Way back in the late 70s while home sick from school I watched a PBS show called ‘Gather Round’ were an artist would slowly draw a scene from a young adult novel while reading it at the same time. One episode featured ‘Mrs Frisby & the Rats of NIMH’. I was very impressed with just the small part of it. Fast forward many years and this movie was on HBO one afternoon. It was neat finding out that this was indeed based on that book (name changed due to Frisbee toy) but also because it was such a wonderful film. Perfect really.

    And for those who don’t know Don Bluth was a Disney animator frustrated at the horrible state animation had reached by the late 70s so he and several others at Disney quit and formed their own production company. Secret of NIMH was their debut project and it truly started a renaissance in great animation, eventually even causing Disney to get back to greatness. Disney, Dreamworks, PIXAR and everyone else all owe a huge debt to Bluth & company for this fantastic film!

  • 10 bdwilcoxNo Gravatar // Mar 15, 2012 at 7:09 am

    To this day, I still consider “The Iron Giant” the finest piece of animated art I’ve ever seen and it, too, has that same element of “animated children’s film more appreciated by adults.”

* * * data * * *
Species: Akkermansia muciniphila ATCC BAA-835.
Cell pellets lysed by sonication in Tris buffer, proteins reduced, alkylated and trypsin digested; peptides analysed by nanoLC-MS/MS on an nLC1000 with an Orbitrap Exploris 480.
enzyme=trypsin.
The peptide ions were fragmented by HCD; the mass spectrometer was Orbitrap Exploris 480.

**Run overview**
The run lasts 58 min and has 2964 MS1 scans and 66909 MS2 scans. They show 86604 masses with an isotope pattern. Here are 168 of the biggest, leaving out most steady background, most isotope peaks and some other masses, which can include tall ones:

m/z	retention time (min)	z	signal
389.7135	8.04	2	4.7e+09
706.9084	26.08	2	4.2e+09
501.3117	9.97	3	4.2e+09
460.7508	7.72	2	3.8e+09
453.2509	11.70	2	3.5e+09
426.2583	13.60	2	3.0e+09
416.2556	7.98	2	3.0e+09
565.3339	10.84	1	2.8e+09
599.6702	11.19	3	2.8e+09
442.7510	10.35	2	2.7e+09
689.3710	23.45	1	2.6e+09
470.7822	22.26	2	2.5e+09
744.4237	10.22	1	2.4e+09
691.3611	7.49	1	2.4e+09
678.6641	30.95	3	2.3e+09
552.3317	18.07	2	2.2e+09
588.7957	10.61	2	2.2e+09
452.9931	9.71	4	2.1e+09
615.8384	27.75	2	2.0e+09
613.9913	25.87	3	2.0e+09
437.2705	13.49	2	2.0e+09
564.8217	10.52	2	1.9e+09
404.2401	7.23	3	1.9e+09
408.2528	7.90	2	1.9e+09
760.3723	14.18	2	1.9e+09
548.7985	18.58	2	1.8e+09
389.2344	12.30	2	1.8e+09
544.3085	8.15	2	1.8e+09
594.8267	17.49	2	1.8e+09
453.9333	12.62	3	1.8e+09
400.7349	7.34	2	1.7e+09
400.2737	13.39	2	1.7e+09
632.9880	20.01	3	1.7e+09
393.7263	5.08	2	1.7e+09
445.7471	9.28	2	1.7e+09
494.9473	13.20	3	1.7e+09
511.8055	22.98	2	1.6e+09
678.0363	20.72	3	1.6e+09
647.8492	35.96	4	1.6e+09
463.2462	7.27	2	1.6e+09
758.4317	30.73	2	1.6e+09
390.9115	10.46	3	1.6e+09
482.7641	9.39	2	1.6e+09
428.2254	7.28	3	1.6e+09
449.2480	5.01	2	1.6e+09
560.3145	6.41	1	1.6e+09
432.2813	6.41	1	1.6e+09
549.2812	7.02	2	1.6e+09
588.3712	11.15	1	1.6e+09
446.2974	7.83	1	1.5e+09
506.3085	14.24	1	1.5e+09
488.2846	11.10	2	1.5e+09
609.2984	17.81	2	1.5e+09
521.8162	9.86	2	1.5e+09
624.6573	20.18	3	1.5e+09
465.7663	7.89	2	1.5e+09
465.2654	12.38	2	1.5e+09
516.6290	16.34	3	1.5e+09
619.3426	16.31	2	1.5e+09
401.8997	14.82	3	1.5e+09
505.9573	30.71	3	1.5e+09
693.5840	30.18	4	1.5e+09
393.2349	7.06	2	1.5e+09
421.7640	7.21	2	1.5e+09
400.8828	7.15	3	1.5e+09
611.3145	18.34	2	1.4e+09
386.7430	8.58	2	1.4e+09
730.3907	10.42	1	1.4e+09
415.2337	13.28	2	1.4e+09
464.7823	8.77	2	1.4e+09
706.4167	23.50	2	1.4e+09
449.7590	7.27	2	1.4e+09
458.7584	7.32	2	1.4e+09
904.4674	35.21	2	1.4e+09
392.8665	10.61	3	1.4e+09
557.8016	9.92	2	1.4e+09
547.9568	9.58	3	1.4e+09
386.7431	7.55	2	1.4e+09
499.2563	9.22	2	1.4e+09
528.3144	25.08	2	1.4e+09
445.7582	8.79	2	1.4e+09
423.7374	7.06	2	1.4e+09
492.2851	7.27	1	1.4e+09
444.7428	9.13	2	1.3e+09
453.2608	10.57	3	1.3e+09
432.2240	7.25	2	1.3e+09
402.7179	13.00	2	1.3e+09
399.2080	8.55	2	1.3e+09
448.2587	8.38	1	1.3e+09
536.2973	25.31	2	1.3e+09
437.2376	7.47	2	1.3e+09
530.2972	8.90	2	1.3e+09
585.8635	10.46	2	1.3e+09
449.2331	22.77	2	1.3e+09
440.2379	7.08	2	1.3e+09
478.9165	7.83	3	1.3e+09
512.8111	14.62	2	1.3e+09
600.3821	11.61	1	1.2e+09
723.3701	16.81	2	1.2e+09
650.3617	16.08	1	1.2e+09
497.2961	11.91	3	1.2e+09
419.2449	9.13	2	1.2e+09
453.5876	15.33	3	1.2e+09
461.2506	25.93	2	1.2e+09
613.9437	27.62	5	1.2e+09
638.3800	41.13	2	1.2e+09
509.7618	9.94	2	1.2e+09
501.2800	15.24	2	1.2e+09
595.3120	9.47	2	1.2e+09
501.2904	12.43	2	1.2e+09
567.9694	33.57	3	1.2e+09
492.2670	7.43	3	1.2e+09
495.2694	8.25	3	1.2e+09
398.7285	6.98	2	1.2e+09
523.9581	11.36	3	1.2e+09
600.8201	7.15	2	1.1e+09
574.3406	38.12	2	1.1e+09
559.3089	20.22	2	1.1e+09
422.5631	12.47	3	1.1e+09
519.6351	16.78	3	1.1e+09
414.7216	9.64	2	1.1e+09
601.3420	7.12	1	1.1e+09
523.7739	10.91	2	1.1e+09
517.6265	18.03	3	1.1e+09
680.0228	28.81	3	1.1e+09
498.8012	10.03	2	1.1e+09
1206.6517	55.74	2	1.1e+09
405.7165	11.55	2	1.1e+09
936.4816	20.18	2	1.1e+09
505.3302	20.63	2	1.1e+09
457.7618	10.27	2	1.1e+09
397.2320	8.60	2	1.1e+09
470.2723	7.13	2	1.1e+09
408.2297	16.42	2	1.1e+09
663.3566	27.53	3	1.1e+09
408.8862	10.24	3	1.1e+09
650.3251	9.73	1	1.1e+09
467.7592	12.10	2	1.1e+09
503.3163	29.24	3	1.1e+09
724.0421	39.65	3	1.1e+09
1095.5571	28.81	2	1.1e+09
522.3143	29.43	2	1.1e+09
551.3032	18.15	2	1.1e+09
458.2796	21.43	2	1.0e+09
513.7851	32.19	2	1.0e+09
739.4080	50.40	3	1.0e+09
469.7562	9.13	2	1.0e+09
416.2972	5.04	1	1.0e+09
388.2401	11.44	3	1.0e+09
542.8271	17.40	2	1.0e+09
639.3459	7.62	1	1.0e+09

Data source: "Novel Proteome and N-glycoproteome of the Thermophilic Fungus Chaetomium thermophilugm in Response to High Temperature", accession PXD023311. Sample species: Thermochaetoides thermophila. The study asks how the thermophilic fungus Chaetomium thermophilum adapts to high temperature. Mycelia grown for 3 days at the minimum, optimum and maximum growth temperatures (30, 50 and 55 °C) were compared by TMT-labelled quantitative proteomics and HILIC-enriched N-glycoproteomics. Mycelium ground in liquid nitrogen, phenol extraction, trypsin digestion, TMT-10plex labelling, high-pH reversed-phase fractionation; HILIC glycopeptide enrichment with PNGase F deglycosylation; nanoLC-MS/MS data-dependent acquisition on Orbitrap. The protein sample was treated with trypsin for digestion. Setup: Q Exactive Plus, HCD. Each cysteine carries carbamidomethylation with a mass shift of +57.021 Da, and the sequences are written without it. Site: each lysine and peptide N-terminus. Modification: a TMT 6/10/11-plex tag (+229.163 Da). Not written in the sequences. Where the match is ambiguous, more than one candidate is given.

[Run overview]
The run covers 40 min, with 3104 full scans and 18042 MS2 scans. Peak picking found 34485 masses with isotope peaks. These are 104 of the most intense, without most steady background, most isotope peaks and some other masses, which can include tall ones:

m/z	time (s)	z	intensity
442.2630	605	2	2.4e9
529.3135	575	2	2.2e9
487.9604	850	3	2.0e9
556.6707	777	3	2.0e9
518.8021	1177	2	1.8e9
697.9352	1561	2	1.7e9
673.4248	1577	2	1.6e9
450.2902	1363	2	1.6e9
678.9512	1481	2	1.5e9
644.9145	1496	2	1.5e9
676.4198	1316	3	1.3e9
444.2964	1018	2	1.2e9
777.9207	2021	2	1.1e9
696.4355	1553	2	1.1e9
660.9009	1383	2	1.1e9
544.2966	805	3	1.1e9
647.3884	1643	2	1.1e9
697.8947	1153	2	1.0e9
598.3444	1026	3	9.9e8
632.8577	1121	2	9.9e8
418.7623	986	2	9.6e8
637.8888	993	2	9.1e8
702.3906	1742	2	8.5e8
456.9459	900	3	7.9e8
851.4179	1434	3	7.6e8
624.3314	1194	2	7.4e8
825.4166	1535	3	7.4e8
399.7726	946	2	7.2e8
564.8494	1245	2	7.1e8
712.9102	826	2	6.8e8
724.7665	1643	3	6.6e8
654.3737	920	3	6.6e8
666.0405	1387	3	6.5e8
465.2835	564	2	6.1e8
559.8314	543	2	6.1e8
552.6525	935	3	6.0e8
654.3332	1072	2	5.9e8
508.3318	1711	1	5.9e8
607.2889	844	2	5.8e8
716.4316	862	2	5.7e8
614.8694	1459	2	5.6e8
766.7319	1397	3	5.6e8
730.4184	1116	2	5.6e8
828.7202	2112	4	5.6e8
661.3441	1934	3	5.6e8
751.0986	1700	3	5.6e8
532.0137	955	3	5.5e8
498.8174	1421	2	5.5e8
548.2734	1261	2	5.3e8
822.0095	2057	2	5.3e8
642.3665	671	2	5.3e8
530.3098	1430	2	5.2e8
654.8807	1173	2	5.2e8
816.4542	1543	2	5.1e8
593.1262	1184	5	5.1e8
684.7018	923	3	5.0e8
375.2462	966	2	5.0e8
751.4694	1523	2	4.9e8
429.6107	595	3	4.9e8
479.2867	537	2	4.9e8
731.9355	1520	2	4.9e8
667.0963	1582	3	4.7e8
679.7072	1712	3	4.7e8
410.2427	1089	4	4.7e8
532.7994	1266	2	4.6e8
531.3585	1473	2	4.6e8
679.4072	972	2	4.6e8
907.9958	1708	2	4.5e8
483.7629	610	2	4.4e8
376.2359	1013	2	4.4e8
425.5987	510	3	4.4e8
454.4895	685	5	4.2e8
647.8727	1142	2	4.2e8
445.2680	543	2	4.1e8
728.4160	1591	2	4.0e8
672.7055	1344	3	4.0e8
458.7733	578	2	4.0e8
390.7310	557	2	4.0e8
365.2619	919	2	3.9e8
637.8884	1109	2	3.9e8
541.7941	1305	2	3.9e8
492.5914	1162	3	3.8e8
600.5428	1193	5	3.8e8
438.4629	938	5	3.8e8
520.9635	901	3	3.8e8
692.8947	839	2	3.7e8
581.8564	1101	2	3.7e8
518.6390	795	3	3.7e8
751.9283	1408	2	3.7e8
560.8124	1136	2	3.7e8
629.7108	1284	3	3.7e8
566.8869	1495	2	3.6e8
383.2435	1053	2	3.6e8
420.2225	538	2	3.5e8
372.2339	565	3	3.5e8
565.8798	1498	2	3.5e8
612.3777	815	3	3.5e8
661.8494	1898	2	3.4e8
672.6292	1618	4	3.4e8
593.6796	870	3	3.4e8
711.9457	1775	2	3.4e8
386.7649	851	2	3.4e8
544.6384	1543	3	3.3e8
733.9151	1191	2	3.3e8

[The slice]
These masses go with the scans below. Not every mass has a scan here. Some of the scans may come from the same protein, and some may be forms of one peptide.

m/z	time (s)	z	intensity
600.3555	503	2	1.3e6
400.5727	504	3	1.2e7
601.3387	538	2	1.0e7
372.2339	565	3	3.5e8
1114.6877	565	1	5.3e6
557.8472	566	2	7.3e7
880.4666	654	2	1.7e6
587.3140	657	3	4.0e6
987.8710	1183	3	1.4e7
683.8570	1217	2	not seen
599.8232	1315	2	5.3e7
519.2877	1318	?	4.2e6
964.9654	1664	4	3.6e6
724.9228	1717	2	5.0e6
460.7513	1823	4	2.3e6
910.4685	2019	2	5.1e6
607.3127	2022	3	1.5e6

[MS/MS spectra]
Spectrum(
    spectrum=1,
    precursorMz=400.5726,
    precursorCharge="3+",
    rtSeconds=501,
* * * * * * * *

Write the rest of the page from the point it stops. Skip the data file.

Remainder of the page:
• 11 bdwilcoxNo Gravatar // Mar 15, 2012 at 7:20 am

    Hail Ants,

    Was Gather Round the one with John Robbins, the guy sporting the Freddy Mercury mustache? He had a few series with the same theme. I remember “Read It with John Robbins” and “Books from Cover to Cover”. They must have been on in the early 80’s to early 90’s. Wonder what happened to him and the shows? Can’t find a clip anywhere.

  • 12 bdwilcoxNo Gravatar // Mar 15, 2012 at 7:43 am

    This is the only clip of John Robbin’s I could find. His show was usually on the same time as creepy episodes of Slim Goodbody, 3-2-1 Contact, and that other show with the woman with the short hair who would teach you how your body works. Then I would flip over to watch The Magic Garden (which was only aired in the northeastern US, if I remember correctly).

  • 13 El BorakNo Gravatar // Mar 15, 2012 at 10:13 am

    i loved the swords.
    and there’s something about that glowing golden light animation. i’ve never seen anything better than that. really felt magical.

  • 14 Eric EddyNo Gravatar // Mar 15, 2012 at 3:59 pm

    Don’t forget to check out “The Plague Dogs” whenever you get the chance, Unk. It used to be on Netflix streaming, but unfortunately it was removed. It is by the same author and animation studio that brought us “A Watership Down.”

  • 15 Hail AntsNo Gravatar // Mar 20, 2012 at 5:17 am

    I think it was actually ‘Cover to Cover’ that I saw NIMH on, with John Robbins. ‘Gather Round’ was a similar show that was hosted by the same guy who narrated the Robbins drawings (I think).